BARAGA - Despite blustery weather that closed many schools in the region Friday, 102 Keweenaw Bay Indian Community registered voters came out to the Helene Welsh Ojibwa Seniors' building in Baraga for the tribe's first ever meeting-style popular referendum.
After a question and answer session on the proposals mediated by Tribal Treasurer Eddy Edwards, the voters overwhelmingly approved expenditures to support a pair of council resolutions.
According to Edwards, they voted 96-2 for a new health records and medical billing system for the tribal health center, and 73-17 for a computer system to record data from casino slot machines and provide feedback for management.
"It went really well for the first time in 80 years, for the first time we've had a popular referendum for expenditures," Edwards said. "To follow the constitution isn't such a big obstacle as people thought. It was a good process, and a lot more people showed up than I thought."
The new referendum process was enacted to comply with the tribe's constitution, which says that any tribal expenditure over $10,000 should be approved by a popular referendum. The tribe has held referendums at the polls in the past, but both Edwards and council members opposed to the meeting-style referendums agree there hasn't been one on expenditures for at least as long as they can remember.
Not long ago, the tribe spent $1.5 million to buy property in Marquette for a tribally-owned gas station. "That should have probably gone to a popular referendum," Edwards said.
Tribal council member Jennifer Misegan agreed with Edwards that the constitution hadn't been followed in the past, but said the meeting-style referendums weren't a good solution.
"I can appreciate the need to follow the constitution, but we should also follow tribal laws, and we have an election ordinance," she said.
"The resolution for a popular referendum was approved, but not the process," she added. "There's also no process to certify these election results. The constitution said the election should be delegated to the election board, and this was delegated to the treasurer. It's unconstitutional."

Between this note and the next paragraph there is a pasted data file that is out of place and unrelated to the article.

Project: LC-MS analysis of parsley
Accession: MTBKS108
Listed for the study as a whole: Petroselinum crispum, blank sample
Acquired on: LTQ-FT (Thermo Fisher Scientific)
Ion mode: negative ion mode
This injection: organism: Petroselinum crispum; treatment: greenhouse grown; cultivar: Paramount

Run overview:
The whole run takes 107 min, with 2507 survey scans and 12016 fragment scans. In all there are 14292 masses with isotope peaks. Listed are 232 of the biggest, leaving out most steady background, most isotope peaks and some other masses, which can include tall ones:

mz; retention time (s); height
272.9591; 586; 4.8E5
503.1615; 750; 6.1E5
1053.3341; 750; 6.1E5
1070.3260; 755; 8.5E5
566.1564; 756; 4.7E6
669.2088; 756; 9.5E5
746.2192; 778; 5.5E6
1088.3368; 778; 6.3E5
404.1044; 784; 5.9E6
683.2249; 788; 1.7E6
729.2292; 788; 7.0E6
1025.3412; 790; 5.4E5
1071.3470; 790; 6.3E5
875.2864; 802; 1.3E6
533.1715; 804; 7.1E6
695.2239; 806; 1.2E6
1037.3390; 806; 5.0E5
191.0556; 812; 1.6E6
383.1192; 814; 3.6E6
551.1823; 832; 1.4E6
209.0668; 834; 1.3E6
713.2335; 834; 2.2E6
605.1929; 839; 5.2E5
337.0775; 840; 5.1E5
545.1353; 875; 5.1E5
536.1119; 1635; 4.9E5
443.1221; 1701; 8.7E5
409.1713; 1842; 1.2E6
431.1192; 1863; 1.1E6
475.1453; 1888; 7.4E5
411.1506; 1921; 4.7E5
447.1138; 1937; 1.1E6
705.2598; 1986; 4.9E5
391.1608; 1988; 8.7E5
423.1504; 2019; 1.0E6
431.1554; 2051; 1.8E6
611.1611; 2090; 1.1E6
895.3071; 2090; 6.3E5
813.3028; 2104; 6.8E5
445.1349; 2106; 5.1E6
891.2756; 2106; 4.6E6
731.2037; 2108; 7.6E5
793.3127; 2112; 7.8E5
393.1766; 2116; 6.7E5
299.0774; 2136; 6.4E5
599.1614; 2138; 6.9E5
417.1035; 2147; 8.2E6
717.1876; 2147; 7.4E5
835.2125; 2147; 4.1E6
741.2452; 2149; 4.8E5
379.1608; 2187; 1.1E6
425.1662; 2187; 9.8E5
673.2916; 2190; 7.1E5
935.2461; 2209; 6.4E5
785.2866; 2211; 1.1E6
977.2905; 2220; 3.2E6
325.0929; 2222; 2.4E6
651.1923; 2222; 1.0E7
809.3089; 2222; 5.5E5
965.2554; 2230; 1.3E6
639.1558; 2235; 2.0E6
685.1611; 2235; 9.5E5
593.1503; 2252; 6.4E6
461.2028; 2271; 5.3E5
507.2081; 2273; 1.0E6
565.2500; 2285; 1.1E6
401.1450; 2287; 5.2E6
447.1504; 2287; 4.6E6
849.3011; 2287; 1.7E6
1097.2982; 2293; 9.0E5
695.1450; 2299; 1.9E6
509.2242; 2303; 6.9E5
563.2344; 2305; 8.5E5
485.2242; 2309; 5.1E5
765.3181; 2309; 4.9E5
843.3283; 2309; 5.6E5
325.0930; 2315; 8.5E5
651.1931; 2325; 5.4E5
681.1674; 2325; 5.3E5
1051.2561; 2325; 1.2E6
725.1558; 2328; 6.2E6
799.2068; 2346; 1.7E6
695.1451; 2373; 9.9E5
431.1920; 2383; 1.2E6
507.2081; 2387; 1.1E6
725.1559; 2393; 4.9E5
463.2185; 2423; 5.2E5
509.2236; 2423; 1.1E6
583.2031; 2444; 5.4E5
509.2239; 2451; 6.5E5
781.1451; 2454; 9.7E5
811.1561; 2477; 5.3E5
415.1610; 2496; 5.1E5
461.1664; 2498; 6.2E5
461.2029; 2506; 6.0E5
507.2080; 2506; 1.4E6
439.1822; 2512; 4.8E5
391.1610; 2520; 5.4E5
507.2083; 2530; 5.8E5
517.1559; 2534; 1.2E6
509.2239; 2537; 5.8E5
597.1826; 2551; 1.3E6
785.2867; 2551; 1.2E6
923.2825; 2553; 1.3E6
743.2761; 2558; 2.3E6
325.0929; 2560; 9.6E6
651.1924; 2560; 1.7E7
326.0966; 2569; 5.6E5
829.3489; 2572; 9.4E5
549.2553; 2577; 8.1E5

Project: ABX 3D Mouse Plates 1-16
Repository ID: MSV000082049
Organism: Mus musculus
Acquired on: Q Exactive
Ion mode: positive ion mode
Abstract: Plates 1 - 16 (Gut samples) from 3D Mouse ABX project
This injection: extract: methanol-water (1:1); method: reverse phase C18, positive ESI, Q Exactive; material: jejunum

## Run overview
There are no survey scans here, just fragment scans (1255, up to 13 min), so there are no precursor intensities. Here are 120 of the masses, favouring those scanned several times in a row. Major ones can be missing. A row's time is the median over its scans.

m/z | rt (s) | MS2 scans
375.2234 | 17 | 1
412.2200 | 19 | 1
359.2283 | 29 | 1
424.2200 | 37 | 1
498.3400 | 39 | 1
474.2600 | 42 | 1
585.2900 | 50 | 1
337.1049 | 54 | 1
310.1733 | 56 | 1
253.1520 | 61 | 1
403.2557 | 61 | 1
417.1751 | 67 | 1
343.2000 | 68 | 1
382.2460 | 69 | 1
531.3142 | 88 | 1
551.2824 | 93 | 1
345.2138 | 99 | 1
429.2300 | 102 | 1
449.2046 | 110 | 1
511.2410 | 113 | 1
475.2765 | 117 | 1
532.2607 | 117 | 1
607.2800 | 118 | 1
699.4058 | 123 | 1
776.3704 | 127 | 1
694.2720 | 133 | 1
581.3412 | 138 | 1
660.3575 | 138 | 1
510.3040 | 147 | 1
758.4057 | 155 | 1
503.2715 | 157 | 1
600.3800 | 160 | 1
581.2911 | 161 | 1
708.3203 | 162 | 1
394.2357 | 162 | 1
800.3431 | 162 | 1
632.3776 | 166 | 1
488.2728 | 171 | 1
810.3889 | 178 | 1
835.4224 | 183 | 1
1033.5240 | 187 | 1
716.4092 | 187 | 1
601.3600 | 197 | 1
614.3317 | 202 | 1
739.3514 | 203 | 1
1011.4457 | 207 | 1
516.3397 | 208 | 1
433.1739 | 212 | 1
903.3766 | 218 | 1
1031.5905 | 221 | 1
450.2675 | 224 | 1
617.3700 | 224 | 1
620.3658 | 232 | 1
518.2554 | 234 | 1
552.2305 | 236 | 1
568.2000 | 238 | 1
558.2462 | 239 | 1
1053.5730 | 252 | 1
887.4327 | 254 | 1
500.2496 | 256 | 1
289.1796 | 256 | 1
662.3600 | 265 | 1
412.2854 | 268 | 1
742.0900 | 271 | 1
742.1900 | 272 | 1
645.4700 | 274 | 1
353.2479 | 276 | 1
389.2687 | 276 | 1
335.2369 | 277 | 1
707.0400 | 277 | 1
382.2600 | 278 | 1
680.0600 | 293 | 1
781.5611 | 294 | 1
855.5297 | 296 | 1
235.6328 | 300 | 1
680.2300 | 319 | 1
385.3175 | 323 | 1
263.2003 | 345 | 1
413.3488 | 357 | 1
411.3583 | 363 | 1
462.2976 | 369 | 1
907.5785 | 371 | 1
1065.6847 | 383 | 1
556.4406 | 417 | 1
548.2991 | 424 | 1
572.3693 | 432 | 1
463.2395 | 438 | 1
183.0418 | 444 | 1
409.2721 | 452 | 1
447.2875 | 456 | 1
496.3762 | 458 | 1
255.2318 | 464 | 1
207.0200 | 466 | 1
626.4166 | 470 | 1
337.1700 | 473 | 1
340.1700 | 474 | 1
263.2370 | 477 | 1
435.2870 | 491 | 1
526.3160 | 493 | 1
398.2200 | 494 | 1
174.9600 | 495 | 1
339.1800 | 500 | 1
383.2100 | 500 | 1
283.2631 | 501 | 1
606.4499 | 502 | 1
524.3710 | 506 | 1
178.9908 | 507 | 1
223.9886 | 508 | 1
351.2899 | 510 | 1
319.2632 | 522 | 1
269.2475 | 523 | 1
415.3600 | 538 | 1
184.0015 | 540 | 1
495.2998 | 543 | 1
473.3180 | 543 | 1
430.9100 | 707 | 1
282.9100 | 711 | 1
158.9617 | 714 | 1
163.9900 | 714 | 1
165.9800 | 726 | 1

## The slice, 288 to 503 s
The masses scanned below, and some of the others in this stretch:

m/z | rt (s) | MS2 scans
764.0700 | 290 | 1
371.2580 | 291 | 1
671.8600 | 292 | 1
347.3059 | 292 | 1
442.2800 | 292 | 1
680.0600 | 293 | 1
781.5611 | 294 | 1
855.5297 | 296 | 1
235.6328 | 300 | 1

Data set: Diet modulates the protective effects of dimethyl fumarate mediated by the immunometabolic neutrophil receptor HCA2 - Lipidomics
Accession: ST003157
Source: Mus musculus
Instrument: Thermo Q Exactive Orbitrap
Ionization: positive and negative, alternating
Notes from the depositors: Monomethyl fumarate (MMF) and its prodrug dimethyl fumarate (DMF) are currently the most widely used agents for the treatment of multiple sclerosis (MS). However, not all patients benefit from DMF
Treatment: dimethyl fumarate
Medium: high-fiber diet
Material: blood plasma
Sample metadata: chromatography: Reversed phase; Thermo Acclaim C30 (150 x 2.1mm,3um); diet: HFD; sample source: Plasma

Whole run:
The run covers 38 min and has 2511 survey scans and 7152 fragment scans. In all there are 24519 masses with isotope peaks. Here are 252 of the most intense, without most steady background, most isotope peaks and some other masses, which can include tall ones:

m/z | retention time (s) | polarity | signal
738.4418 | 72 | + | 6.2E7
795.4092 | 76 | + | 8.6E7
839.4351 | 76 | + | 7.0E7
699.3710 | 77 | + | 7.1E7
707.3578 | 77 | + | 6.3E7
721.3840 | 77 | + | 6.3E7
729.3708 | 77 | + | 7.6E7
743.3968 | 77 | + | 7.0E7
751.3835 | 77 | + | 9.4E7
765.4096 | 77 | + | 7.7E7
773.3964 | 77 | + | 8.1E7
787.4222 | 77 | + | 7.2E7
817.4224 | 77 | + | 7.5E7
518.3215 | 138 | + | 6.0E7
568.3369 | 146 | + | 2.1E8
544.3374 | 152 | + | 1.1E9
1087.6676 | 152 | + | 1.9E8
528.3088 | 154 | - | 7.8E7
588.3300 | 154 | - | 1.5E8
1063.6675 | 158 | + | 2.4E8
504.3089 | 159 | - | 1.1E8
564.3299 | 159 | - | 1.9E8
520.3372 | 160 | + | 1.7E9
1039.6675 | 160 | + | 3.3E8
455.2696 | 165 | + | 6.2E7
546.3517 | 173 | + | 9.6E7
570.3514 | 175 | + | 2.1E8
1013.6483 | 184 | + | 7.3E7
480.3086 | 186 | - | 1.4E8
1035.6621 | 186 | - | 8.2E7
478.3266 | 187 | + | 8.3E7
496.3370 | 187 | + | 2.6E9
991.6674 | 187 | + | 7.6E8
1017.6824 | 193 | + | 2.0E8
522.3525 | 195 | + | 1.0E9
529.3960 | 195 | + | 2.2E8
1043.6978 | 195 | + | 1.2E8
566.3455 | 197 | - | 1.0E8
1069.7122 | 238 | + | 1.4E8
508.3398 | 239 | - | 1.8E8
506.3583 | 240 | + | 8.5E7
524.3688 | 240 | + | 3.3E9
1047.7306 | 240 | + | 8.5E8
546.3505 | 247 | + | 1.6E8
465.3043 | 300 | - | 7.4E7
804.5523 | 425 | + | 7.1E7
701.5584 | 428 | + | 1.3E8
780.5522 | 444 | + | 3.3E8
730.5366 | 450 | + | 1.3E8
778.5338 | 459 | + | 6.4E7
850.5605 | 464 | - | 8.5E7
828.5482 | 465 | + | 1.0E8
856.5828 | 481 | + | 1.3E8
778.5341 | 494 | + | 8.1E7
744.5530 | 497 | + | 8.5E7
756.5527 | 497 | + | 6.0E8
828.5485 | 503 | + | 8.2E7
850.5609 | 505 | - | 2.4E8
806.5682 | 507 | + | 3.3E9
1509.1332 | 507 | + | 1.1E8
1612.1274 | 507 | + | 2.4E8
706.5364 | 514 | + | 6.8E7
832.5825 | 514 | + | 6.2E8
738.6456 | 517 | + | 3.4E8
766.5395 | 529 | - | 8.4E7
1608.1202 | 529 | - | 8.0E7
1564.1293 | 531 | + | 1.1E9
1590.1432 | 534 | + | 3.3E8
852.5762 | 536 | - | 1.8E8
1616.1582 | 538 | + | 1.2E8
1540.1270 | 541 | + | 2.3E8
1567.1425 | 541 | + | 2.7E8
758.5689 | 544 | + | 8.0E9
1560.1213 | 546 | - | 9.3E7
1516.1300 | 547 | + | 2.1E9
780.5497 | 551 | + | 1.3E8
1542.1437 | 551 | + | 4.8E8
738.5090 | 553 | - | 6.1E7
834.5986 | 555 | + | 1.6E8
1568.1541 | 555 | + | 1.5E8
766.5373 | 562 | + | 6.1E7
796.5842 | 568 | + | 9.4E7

Misegan said she also feels there should be a minimum percentage of registered voters for a referendum to be valid. Friday's 102 voters, she noted, was only 14 percent of the tribe's 715 eligible voters.
According to Edwards, the referendum could come into play very soon in an issue all sides agree is critical to the tribe. He's currently in negotiations to buy the Baraga Lakeside Inn as a site for a new tribal casino, and said he could have a purchase proposal ready for the tribal council as soon as this Saturday, when it's tentatively scheduled to meet. That purchase would now require referendum approval.
That choice of sites for a new casino, however, is also still a matter of contention within the council. The council recently passed a resolution approving the Lakeside negotiations, but also passed a resolution approving creation of a task force to review three different casino options - the Lakeside, renovating the existing Ojibwa Casino in Baraga or trying again for approval of a Marquette-area site.
"I would think it would take some time for that task force to review everything and come up with some information," said council member Susan LaFernier. "All we want to do is make sure all options are considered before making a decision."